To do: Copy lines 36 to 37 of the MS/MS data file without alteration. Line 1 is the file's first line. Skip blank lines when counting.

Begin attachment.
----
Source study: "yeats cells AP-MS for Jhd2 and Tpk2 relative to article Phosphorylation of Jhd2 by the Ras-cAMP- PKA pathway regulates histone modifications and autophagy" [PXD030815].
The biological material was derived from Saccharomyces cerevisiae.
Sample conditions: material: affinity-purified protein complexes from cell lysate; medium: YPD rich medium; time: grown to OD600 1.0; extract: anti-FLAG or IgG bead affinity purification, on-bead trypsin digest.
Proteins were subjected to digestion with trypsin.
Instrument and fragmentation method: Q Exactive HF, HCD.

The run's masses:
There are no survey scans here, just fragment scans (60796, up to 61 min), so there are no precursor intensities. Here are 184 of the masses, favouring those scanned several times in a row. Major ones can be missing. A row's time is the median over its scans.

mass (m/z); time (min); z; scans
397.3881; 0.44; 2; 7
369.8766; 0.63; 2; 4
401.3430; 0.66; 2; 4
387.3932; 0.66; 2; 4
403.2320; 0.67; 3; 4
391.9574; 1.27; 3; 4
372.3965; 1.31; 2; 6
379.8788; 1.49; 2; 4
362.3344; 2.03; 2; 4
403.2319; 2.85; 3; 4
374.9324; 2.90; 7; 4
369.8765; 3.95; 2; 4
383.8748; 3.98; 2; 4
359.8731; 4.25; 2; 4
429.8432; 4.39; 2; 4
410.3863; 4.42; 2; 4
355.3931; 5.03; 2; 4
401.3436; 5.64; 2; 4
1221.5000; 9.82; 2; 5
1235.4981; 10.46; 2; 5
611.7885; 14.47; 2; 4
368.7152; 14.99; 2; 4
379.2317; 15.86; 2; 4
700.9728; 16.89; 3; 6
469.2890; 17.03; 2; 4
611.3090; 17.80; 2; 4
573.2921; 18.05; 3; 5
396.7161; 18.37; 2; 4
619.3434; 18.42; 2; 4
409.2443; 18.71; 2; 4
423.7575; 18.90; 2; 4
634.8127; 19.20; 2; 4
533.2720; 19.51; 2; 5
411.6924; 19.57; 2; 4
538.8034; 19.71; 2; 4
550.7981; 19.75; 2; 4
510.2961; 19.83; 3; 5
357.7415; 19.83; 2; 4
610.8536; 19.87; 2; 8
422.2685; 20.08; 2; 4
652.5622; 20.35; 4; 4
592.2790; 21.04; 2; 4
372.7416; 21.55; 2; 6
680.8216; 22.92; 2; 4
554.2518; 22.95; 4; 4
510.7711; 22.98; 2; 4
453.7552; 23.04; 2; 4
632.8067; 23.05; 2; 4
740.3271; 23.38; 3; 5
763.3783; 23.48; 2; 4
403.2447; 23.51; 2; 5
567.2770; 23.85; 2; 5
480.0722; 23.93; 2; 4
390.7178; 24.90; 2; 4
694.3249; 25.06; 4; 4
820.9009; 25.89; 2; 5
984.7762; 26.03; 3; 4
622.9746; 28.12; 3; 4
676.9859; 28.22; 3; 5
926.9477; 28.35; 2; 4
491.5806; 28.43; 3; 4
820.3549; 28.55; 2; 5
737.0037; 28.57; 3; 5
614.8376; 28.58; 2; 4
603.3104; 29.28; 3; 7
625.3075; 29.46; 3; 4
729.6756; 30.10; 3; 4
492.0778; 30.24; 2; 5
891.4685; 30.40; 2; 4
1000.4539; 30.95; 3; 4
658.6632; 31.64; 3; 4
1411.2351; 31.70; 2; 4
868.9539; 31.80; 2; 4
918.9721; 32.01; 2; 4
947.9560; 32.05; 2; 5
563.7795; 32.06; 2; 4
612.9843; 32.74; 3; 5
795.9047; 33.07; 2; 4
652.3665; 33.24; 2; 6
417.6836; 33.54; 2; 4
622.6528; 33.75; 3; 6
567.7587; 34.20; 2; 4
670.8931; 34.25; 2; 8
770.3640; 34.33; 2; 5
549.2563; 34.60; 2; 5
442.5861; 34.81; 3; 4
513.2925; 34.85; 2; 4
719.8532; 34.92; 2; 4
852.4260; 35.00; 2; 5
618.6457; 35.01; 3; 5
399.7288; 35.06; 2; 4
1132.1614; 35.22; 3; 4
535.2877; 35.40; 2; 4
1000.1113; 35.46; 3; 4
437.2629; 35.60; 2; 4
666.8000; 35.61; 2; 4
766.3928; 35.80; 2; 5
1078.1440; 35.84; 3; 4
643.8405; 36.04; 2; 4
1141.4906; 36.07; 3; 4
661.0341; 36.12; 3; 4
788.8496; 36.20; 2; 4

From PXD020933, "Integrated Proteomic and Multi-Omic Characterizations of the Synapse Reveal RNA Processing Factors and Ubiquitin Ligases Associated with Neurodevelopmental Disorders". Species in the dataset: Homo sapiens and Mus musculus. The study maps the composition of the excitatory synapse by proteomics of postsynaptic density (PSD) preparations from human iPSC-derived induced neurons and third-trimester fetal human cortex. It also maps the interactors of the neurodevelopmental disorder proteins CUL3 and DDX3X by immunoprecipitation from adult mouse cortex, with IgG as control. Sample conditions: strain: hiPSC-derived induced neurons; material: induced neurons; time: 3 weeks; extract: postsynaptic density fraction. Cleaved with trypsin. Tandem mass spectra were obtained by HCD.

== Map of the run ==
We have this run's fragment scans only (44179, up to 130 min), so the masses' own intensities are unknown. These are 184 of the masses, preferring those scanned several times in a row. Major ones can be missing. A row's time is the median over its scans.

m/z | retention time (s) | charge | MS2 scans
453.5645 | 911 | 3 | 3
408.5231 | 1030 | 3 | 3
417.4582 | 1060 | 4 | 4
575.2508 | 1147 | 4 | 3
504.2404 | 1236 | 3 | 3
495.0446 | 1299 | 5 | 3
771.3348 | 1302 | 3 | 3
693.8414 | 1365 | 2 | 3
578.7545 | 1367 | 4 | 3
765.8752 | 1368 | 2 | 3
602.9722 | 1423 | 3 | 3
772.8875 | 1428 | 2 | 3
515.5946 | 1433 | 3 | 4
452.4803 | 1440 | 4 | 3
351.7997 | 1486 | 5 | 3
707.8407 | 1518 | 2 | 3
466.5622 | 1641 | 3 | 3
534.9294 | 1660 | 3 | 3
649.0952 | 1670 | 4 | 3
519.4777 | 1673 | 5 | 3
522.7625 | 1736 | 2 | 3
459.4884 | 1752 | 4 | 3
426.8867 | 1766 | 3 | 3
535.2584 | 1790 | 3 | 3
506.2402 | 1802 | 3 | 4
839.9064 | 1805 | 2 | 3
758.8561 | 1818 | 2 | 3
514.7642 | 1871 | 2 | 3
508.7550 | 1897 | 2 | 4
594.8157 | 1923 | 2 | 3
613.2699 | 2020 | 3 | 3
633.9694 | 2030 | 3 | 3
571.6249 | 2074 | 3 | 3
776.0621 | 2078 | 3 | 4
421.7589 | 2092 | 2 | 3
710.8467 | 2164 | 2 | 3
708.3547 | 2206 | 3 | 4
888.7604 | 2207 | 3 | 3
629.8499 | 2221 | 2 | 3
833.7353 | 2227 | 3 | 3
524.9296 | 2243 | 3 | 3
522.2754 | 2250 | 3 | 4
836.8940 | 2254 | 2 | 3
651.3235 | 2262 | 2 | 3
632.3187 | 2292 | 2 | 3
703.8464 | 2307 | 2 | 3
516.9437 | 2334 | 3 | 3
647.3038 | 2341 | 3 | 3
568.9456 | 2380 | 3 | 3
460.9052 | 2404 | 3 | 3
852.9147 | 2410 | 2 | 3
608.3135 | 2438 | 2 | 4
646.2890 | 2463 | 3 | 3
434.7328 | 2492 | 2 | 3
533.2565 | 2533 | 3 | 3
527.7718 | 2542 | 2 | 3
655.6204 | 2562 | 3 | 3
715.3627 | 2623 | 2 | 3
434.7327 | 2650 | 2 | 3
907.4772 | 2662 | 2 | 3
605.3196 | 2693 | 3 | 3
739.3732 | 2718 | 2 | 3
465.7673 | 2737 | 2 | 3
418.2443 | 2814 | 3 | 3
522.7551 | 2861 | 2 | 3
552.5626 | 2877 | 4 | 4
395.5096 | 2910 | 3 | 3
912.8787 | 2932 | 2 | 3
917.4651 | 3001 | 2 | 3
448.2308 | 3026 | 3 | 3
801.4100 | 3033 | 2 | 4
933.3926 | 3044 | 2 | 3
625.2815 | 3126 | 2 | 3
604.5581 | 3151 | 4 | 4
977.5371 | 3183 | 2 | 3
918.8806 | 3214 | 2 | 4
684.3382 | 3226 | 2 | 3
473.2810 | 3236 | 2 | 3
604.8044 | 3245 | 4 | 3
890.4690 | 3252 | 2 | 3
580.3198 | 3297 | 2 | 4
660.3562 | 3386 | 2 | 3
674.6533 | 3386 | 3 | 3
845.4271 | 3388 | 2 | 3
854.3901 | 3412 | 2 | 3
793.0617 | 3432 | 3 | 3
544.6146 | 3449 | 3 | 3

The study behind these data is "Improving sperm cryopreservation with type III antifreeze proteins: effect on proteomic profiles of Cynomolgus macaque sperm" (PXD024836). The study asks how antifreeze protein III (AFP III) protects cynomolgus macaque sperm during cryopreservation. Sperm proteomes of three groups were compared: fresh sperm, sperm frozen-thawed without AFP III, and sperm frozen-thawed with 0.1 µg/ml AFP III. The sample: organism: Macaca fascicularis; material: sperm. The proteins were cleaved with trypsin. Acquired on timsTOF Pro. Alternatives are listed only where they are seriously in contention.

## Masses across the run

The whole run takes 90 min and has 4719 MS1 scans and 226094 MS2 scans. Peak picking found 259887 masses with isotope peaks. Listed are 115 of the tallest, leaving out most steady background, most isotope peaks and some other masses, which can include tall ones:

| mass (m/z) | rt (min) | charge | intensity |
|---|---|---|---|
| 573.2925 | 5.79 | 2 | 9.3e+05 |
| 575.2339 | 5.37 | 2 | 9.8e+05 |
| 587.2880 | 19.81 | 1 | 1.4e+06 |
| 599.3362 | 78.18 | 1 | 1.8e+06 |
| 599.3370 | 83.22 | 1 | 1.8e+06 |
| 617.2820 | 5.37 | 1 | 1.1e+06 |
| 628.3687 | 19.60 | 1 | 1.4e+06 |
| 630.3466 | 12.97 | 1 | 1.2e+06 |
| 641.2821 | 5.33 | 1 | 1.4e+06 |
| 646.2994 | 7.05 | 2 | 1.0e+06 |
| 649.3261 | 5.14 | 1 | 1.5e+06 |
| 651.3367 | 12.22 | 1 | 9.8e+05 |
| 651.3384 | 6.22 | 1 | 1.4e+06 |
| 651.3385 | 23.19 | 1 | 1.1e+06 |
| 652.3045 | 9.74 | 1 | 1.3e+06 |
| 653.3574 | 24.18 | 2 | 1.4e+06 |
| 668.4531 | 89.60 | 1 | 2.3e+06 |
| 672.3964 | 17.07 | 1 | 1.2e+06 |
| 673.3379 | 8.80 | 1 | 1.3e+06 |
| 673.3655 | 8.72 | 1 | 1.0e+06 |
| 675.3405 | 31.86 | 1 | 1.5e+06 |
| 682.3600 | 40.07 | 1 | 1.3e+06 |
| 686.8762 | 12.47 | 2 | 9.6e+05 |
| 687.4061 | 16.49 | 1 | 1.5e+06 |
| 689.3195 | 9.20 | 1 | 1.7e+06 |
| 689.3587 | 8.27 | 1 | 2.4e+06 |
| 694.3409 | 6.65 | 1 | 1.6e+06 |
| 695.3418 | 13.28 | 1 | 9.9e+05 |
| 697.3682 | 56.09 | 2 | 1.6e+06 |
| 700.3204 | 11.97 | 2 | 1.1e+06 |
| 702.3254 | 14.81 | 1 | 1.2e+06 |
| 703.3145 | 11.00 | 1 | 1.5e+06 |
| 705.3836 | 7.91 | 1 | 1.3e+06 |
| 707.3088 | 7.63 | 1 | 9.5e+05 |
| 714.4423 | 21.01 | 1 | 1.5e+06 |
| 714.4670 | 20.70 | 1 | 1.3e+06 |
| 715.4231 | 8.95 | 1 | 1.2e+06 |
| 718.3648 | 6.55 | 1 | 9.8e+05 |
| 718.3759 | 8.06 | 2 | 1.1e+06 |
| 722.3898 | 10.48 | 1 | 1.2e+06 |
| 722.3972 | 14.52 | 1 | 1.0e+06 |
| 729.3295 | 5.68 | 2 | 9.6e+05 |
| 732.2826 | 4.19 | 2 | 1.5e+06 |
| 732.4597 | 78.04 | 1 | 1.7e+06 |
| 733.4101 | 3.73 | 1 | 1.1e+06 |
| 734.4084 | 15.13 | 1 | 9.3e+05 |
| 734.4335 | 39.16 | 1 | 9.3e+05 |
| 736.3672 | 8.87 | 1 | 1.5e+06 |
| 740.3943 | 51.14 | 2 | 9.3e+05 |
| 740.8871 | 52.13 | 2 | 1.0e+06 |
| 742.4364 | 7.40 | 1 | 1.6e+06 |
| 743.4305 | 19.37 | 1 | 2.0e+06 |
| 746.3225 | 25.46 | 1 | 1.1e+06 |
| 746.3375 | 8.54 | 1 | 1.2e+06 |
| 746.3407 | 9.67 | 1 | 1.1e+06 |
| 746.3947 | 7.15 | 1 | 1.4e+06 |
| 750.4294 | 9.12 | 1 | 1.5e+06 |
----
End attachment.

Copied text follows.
396.7161; 18.37; 2; 4
619.3434; 18.42; 2; 4